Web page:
Batt vs Blown Insulation: Which Should You Use (And Why)?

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There are two popular home and garage insulation types: batt insulation and blown insulation.

Both can effectively insulate your home from the elements, but one may be a better fit. You’ll need to consider your needs, home construction, and budget.

With so many options on the market, how can you decide which is right for you?

This article will cover the fundamental differences between batt vs blown insulation. We’ll discuss R-values, durability, cost, and the best use cases for each.

Batt vs. Blown Insulation: What’s the Difference?

As I said earlier, two of the most common types of insulation are batt insulation and blown insulation. 

Batt insulation, often called blanket insulation, is packaged in thick, fluffy fiberglass rolls. These batts can be cut into different sizes to fit, no matter how long a space you’re insulating.

Alternately, batt insulation can come pre-cut to smaller lengths, in both 16″ and 24″ widths. 

Batts usually have a foil or paper backing that acts as a radiant, moisture, or air barrier, depending on which backing is used.

It doesn’t require specialized equipment to install, but installers must use precise measurements to ensure complete coverage. Batt insulation is the most common insulation type.

There are two types of blown insulationloose-fill and spray foam.

In both loose-fill and spray-foam insulation, there are additional subtypes based on what material they’re made from. For instance, loose-fill can be made of:

  • Fiberglass
  • Cellulose, which is usually made from recycled paper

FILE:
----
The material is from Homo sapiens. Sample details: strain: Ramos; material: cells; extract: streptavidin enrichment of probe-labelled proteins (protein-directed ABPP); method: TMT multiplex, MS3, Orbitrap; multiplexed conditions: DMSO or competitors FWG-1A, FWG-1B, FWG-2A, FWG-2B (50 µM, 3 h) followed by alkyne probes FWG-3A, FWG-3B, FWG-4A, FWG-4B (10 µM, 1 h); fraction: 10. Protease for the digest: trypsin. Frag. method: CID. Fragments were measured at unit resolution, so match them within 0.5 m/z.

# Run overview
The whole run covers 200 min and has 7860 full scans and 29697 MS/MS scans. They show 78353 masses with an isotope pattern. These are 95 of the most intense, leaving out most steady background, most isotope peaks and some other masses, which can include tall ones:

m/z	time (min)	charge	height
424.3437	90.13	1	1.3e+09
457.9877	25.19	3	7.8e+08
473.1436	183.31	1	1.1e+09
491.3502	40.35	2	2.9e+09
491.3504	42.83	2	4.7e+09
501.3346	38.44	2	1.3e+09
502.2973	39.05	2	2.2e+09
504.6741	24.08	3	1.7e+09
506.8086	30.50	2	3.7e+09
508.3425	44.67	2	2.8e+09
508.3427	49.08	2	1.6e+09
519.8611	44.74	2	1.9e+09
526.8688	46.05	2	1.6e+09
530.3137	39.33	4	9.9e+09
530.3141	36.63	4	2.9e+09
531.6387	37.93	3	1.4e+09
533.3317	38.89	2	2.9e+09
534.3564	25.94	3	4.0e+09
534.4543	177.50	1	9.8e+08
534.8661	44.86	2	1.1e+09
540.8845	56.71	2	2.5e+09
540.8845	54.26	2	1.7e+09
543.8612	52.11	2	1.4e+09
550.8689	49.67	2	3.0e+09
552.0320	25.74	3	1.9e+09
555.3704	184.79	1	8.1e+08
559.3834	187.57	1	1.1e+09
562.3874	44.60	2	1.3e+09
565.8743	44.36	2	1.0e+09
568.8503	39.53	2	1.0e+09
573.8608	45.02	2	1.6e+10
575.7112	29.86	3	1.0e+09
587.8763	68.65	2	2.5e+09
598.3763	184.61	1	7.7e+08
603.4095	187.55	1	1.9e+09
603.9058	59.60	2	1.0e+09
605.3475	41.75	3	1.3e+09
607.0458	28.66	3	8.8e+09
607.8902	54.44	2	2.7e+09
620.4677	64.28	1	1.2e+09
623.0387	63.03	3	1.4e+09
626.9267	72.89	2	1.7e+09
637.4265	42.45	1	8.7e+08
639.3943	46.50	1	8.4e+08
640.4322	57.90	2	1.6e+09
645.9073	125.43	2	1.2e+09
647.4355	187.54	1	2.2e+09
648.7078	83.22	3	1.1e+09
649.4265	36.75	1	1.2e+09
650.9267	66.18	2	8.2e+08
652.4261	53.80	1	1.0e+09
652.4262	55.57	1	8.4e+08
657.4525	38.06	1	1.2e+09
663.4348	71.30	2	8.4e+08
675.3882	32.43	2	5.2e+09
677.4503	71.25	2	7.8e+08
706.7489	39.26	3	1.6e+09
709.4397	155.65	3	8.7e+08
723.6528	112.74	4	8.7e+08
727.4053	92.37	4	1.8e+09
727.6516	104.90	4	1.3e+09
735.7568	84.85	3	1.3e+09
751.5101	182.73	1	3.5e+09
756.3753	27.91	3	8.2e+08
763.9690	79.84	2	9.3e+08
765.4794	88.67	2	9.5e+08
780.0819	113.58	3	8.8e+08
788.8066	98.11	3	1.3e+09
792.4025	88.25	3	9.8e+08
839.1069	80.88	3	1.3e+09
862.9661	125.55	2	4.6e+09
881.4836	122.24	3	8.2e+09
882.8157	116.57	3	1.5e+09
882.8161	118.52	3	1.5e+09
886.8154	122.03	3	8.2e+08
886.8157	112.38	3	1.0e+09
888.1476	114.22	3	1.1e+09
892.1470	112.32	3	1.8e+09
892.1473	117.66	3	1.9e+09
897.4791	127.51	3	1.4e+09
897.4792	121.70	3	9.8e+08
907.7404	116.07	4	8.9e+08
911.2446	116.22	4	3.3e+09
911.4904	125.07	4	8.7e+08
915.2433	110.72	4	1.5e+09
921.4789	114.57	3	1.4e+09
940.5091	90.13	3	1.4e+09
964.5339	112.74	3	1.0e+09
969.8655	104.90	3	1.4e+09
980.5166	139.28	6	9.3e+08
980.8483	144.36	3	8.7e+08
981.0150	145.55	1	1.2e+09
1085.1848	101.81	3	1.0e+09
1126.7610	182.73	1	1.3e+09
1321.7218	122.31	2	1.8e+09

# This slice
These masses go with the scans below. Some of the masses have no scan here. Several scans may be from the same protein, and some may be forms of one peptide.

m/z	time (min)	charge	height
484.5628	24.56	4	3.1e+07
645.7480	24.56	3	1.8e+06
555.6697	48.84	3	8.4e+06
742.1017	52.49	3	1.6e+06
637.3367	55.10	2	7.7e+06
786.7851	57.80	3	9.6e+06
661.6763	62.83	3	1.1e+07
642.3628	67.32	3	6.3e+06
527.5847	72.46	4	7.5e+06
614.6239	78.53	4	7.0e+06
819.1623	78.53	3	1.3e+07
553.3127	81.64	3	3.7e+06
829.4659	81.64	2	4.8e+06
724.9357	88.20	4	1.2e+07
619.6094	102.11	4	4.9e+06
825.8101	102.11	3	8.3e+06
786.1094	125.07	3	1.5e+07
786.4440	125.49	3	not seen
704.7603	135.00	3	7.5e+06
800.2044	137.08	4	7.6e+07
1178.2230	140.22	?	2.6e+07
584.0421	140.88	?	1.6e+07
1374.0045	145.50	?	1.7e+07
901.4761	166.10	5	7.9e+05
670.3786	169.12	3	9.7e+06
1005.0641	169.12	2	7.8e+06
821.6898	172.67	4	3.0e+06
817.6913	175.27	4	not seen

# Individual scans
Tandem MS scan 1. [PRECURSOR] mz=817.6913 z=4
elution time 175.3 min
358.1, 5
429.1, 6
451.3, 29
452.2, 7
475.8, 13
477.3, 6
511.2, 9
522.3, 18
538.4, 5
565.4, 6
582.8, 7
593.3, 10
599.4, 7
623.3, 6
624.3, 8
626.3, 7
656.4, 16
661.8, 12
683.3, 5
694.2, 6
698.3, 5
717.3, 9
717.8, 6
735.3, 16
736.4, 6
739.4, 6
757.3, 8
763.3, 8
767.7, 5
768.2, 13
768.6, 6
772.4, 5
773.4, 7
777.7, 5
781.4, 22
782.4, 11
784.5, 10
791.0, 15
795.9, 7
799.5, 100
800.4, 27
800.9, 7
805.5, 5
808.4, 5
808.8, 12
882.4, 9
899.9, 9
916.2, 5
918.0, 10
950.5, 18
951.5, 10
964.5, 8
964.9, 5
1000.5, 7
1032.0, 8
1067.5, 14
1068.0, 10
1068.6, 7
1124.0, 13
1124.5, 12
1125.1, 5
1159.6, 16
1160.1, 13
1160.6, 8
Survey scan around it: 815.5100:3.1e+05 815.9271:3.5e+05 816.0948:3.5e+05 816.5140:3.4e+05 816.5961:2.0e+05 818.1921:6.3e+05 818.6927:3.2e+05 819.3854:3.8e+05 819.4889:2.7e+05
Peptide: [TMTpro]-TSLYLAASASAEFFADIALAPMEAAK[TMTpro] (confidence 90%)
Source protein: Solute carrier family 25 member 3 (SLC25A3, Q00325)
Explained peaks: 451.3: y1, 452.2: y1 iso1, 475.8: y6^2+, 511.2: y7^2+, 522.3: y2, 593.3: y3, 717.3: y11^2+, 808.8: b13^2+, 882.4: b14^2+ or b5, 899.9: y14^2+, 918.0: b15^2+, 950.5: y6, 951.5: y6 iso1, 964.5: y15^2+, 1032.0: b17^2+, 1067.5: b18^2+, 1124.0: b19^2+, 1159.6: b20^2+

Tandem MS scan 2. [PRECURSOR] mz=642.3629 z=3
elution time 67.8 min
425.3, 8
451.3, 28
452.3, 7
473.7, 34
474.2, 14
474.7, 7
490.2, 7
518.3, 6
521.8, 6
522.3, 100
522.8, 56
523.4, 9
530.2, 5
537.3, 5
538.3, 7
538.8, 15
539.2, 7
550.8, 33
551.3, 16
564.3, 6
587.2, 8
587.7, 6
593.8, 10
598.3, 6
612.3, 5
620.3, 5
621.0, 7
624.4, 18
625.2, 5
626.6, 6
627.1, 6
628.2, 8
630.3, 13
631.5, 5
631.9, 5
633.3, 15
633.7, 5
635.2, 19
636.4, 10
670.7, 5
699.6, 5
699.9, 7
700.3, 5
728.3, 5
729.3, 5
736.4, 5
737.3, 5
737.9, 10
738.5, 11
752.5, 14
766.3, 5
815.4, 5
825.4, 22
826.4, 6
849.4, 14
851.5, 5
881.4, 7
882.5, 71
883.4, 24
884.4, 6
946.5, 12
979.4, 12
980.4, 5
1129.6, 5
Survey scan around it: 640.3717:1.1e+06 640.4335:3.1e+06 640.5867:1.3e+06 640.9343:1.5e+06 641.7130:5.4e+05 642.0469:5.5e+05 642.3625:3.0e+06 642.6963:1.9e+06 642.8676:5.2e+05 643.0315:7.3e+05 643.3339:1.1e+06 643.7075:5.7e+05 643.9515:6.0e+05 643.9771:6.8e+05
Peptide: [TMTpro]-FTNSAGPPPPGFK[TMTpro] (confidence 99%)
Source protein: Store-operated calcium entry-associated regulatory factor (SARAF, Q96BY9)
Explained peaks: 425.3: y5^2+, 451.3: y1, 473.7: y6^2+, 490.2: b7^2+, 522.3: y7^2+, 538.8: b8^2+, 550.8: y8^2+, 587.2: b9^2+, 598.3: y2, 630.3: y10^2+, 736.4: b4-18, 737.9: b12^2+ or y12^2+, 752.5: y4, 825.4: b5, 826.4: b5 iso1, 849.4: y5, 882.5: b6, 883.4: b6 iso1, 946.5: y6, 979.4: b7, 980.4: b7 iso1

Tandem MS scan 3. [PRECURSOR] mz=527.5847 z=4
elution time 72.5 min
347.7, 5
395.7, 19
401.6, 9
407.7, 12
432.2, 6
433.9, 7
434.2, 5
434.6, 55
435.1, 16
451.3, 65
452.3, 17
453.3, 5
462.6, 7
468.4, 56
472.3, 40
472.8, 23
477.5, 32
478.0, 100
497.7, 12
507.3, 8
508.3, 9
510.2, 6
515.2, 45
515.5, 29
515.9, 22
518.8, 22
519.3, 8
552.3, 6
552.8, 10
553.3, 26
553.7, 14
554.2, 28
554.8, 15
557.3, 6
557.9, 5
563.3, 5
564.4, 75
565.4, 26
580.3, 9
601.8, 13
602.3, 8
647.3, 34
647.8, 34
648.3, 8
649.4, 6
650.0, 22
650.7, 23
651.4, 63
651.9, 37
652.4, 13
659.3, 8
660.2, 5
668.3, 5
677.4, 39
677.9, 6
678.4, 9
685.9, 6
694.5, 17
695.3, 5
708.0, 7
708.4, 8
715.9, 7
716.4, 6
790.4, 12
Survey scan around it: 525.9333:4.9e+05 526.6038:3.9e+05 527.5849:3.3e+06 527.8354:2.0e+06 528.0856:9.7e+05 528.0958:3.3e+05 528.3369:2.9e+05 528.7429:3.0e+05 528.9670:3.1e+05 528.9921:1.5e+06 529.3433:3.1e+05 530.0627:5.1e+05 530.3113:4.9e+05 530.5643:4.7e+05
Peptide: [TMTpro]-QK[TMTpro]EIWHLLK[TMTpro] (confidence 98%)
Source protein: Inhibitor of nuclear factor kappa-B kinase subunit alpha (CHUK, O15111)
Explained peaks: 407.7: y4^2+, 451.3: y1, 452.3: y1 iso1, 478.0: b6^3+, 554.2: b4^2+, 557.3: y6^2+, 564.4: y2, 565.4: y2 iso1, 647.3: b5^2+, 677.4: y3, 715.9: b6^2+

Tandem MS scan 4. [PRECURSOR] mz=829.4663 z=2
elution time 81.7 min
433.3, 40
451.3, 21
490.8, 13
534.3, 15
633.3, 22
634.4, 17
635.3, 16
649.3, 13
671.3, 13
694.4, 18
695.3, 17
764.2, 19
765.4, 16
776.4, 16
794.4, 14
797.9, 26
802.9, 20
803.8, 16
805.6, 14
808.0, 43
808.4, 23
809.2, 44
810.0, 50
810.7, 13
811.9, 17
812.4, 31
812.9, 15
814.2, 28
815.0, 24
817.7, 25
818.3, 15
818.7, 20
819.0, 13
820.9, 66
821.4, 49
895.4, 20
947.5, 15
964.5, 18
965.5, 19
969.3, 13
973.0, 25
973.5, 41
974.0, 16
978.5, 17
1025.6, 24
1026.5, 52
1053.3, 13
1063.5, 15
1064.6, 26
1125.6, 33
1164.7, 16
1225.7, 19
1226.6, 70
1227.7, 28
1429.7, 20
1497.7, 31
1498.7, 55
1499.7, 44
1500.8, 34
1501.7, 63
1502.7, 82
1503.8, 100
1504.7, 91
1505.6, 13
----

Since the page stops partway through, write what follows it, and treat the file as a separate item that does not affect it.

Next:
• Mineral wool
  • Polystyrene (styrofoam) beads

The two most common types of spray foam are open-cell and closed-cell foam.

Closed-cell foam looks like soap bubbles when it’s installed. The foam contains chemicals that close the foam cells and expand during installation.

Open-cell foam, on the other hand, only uses air for expansion. Both types require specialized equipment to install.

Each has different applications and different price points. However, both are regularly used in home construction and renovations.

What is R-Value?

When shopping for insulation, you’ll find the term ‘R-value.’

You’ll notice that higher R-values usually cost more than the same insulation with a lower R-value. 

But what does that mean?

To answer that, we need to look at heat transfer. Heat moves from one place to another in one of three ways:

  • Conduction (moving from one solid to another)
  • Convection (moving through gases and liquids)
  • Radiation (heat waves move in a straight line, being absorbed by anything in its path)

An insulation’s effectiveness is measured by its resistance against all three types of heat transfer. That measurement is called its R-value. 

Contrary to popular belief, the R-value isn’t based on the thickness of the insulation material alone.

Almost every insulation material compresses as it settles over time. Since thickness isn’t consistent, R-values are calculated with a formula of thickness, material, density, age, and moisture absorption. 

Generally, the higher an insulation’s R-value, the more effectively it will resist heat transfer, preventing heat loss in the winter and keeping spaces cool in the summer.

Batt vs Blown Insulation: Which is Better?

Believe it or not, a recent study found that all types of insulation (batt, loose-fill, or spray foam) perform almost identically.

That sounds counter-intuitive, but a variety of factors determine how effective your insulation will be.

For example:

  • Installation quality
    • Are there gaps in the coverage?
    • How thick is the insulation?
    • Moisture levels.
    • Are there air gaps or pest damage?
  • R-values of wall, floor, ceiling, and roofing materials, including:
    • Wood frame
    • Concrete foundation
    • Wall and ceiling plaster or drywall
    • Flooring materials
    • Roof materials (plywood, sheathing, metal, shingles, or tiles)

Most importantly, are you using the correct product to meet specific building circumstances?

We’re always going to focus on the R-value. It’s an easy way to communicate how well insulation should work.